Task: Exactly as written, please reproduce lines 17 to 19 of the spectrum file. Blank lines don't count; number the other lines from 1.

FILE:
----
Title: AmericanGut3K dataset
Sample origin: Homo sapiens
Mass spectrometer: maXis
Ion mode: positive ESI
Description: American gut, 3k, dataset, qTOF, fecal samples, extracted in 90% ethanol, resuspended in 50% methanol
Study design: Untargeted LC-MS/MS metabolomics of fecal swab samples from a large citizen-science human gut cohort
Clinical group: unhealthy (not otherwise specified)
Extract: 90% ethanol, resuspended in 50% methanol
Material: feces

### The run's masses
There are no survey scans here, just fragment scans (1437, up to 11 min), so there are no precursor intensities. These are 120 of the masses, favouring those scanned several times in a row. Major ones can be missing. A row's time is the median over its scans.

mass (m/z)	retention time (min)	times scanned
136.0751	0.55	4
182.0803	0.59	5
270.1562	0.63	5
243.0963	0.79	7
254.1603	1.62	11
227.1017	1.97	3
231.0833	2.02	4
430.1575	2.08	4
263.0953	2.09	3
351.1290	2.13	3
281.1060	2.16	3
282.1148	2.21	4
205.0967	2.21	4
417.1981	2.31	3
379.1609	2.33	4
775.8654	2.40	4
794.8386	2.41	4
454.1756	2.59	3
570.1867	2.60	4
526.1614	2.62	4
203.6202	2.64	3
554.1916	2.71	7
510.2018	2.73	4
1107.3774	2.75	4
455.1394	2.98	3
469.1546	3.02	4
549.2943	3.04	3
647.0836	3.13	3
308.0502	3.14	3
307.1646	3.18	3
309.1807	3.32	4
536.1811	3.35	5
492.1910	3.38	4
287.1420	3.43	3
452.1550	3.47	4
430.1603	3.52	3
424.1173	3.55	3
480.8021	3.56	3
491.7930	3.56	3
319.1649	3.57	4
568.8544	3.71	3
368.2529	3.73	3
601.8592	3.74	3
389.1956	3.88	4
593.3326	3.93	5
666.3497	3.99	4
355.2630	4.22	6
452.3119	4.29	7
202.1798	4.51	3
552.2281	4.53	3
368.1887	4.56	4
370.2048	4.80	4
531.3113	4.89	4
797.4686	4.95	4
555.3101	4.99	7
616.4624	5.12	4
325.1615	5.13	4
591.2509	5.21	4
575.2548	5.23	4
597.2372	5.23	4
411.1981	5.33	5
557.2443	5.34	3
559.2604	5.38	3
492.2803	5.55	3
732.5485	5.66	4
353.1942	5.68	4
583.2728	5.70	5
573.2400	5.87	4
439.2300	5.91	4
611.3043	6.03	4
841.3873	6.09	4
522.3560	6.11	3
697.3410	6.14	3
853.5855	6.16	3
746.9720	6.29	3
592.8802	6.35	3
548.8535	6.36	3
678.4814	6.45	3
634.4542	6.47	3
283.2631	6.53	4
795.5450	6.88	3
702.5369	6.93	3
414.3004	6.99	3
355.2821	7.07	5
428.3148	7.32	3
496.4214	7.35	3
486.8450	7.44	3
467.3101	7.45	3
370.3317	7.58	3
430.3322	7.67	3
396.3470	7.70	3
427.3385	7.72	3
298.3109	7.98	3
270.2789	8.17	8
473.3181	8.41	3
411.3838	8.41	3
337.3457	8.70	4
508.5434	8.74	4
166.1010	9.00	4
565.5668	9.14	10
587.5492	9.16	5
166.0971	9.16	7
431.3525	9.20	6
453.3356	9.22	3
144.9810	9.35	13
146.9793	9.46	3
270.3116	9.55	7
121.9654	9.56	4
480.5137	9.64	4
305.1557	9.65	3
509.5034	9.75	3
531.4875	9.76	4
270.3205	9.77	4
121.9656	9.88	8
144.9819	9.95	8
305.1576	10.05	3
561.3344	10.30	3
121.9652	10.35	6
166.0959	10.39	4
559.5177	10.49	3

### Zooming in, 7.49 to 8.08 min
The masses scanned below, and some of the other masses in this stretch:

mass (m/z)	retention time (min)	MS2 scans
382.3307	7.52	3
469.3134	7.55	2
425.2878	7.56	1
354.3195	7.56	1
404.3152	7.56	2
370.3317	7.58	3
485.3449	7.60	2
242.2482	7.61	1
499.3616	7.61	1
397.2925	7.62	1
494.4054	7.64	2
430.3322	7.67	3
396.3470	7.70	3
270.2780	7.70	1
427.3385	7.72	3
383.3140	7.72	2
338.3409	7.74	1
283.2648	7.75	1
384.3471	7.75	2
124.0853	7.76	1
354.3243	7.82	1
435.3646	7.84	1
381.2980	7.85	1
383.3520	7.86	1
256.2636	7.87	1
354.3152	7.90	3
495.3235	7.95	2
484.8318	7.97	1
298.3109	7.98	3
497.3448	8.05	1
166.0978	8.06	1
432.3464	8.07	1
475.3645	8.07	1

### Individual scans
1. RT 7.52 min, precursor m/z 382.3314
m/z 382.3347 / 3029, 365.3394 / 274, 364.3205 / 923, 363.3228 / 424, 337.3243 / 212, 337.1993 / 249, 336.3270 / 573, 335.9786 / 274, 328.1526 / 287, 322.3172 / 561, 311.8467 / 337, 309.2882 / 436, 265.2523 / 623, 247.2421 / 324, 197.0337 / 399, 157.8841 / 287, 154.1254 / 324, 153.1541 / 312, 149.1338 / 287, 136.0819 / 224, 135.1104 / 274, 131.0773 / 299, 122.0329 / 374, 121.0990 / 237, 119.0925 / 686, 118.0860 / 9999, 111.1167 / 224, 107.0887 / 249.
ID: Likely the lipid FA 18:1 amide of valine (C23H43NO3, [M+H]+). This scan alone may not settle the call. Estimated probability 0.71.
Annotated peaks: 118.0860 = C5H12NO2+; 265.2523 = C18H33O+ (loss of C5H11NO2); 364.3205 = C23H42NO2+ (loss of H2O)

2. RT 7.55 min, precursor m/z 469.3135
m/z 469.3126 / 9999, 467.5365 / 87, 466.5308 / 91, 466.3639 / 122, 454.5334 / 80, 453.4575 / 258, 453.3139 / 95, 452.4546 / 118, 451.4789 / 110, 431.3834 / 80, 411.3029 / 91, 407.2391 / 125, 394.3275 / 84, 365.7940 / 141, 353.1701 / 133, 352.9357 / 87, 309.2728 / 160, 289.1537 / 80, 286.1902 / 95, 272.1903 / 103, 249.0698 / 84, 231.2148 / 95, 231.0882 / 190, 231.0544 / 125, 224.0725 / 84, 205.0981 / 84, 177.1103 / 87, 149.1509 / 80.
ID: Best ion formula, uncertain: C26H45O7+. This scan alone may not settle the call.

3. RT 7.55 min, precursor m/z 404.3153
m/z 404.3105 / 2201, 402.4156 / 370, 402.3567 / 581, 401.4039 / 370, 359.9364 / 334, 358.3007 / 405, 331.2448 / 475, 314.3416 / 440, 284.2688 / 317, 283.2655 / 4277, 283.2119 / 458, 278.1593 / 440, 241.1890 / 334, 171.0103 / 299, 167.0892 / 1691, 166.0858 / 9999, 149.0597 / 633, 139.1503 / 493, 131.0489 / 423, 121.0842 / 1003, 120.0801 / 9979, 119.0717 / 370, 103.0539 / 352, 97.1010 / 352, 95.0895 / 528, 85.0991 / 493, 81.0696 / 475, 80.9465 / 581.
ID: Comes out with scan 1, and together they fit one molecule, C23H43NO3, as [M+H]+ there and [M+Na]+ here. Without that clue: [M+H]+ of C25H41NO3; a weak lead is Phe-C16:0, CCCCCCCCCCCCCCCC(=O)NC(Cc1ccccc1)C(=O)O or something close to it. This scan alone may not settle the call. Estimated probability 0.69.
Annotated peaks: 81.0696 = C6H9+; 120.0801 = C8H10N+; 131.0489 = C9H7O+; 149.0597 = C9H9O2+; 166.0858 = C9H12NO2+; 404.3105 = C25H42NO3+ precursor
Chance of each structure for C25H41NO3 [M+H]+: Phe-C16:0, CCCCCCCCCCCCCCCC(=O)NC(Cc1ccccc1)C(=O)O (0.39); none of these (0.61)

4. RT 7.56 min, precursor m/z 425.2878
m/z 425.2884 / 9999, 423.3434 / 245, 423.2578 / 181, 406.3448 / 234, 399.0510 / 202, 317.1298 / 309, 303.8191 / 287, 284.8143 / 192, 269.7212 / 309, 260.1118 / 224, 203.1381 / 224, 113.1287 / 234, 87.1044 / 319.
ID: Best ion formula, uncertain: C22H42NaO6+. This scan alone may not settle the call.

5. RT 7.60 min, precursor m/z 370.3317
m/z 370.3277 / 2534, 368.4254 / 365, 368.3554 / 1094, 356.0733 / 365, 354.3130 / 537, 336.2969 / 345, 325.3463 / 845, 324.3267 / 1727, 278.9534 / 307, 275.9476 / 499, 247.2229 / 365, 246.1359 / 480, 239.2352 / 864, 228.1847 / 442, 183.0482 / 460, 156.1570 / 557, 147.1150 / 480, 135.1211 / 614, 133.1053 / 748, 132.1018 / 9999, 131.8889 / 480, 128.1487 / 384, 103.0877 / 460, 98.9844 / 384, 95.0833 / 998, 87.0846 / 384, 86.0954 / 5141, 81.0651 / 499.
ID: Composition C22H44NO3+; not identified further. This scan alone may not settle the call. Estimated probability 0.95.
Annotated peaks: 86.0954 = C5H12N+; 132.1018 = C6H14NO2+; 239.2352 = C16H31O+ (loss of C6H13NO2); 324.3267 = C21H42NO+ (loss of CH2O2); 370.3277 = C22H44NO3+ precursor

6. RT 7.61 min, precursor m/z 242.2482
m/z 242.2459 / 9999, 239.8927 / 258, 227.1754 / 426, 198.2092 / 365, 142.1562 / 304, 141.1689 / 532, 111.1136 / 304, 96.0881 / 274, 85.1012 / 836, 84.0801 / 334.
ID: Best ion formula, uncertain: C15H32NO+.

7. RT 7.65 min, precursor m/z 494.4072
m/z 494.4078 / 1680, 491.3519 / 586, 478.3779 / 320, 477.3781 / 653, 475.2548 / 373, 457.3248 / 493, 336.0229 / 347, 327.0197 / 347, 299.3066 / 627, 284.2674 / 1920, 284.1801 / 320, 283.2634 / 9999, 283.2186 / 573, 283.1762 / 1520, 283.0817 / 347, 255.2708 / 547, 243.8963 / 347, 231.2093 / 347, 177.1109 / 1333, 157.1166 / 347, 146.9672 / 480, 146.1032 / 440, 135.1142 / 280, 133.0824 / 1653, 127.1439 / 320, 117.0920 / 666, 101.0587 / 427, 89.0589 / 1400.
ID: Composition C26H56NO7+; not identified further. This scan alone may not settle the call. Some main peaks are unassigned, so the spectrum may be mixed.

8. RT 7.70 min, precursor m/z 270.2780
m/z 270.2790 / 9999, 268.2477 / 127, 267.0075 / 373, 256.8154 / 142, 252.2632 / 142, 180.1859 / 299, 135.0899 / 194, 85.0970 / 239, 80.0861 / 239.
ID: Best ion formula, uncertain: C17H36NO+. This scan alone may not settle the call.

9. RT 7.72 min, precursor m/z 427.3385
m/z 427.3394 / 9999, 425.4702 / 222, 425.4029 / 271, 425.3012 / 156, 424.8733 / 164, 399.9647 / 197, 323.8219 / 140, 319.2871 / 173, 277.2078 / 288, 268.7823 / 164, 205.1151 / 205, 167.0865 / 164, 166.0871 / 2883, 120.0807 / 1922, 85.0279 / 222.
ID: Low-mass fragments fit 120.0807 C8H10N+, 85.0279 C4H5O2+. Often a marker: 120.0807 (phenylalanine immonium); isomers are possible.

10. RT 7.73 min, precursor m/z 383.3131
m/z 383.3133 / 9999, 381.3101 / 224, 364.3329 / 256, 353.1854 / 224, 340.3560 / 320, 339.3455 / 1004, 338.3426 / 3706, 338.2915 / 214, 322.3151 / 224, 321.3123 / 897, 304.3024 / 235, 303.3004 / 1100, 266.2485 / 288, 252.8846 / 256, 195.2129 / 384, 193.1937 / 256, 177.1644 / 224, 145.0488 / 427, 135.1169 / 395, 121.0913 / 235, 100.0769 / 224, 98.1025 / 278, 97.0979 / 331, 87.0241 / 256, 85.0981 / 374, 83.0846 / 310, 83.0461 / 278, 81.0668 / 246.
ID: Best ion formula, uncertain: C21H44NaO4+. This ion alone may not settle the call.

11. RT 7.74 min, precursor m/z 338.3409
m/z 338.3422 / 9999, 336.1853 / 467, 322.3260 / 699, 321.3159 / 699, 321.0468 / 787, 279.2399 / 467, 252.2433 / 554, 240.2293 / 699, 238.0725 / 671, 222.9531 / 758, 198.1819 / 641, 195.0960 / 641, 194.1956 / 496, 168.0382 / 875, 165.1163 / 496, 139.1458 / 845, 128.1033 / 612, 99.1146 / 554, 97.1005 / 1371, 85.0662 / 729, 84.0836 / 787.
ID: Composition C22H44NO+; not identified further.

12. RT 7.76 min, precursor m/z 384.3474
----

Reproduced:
254.1603	1.62	11
227.1017	1.97	3
231.0833	2.02	4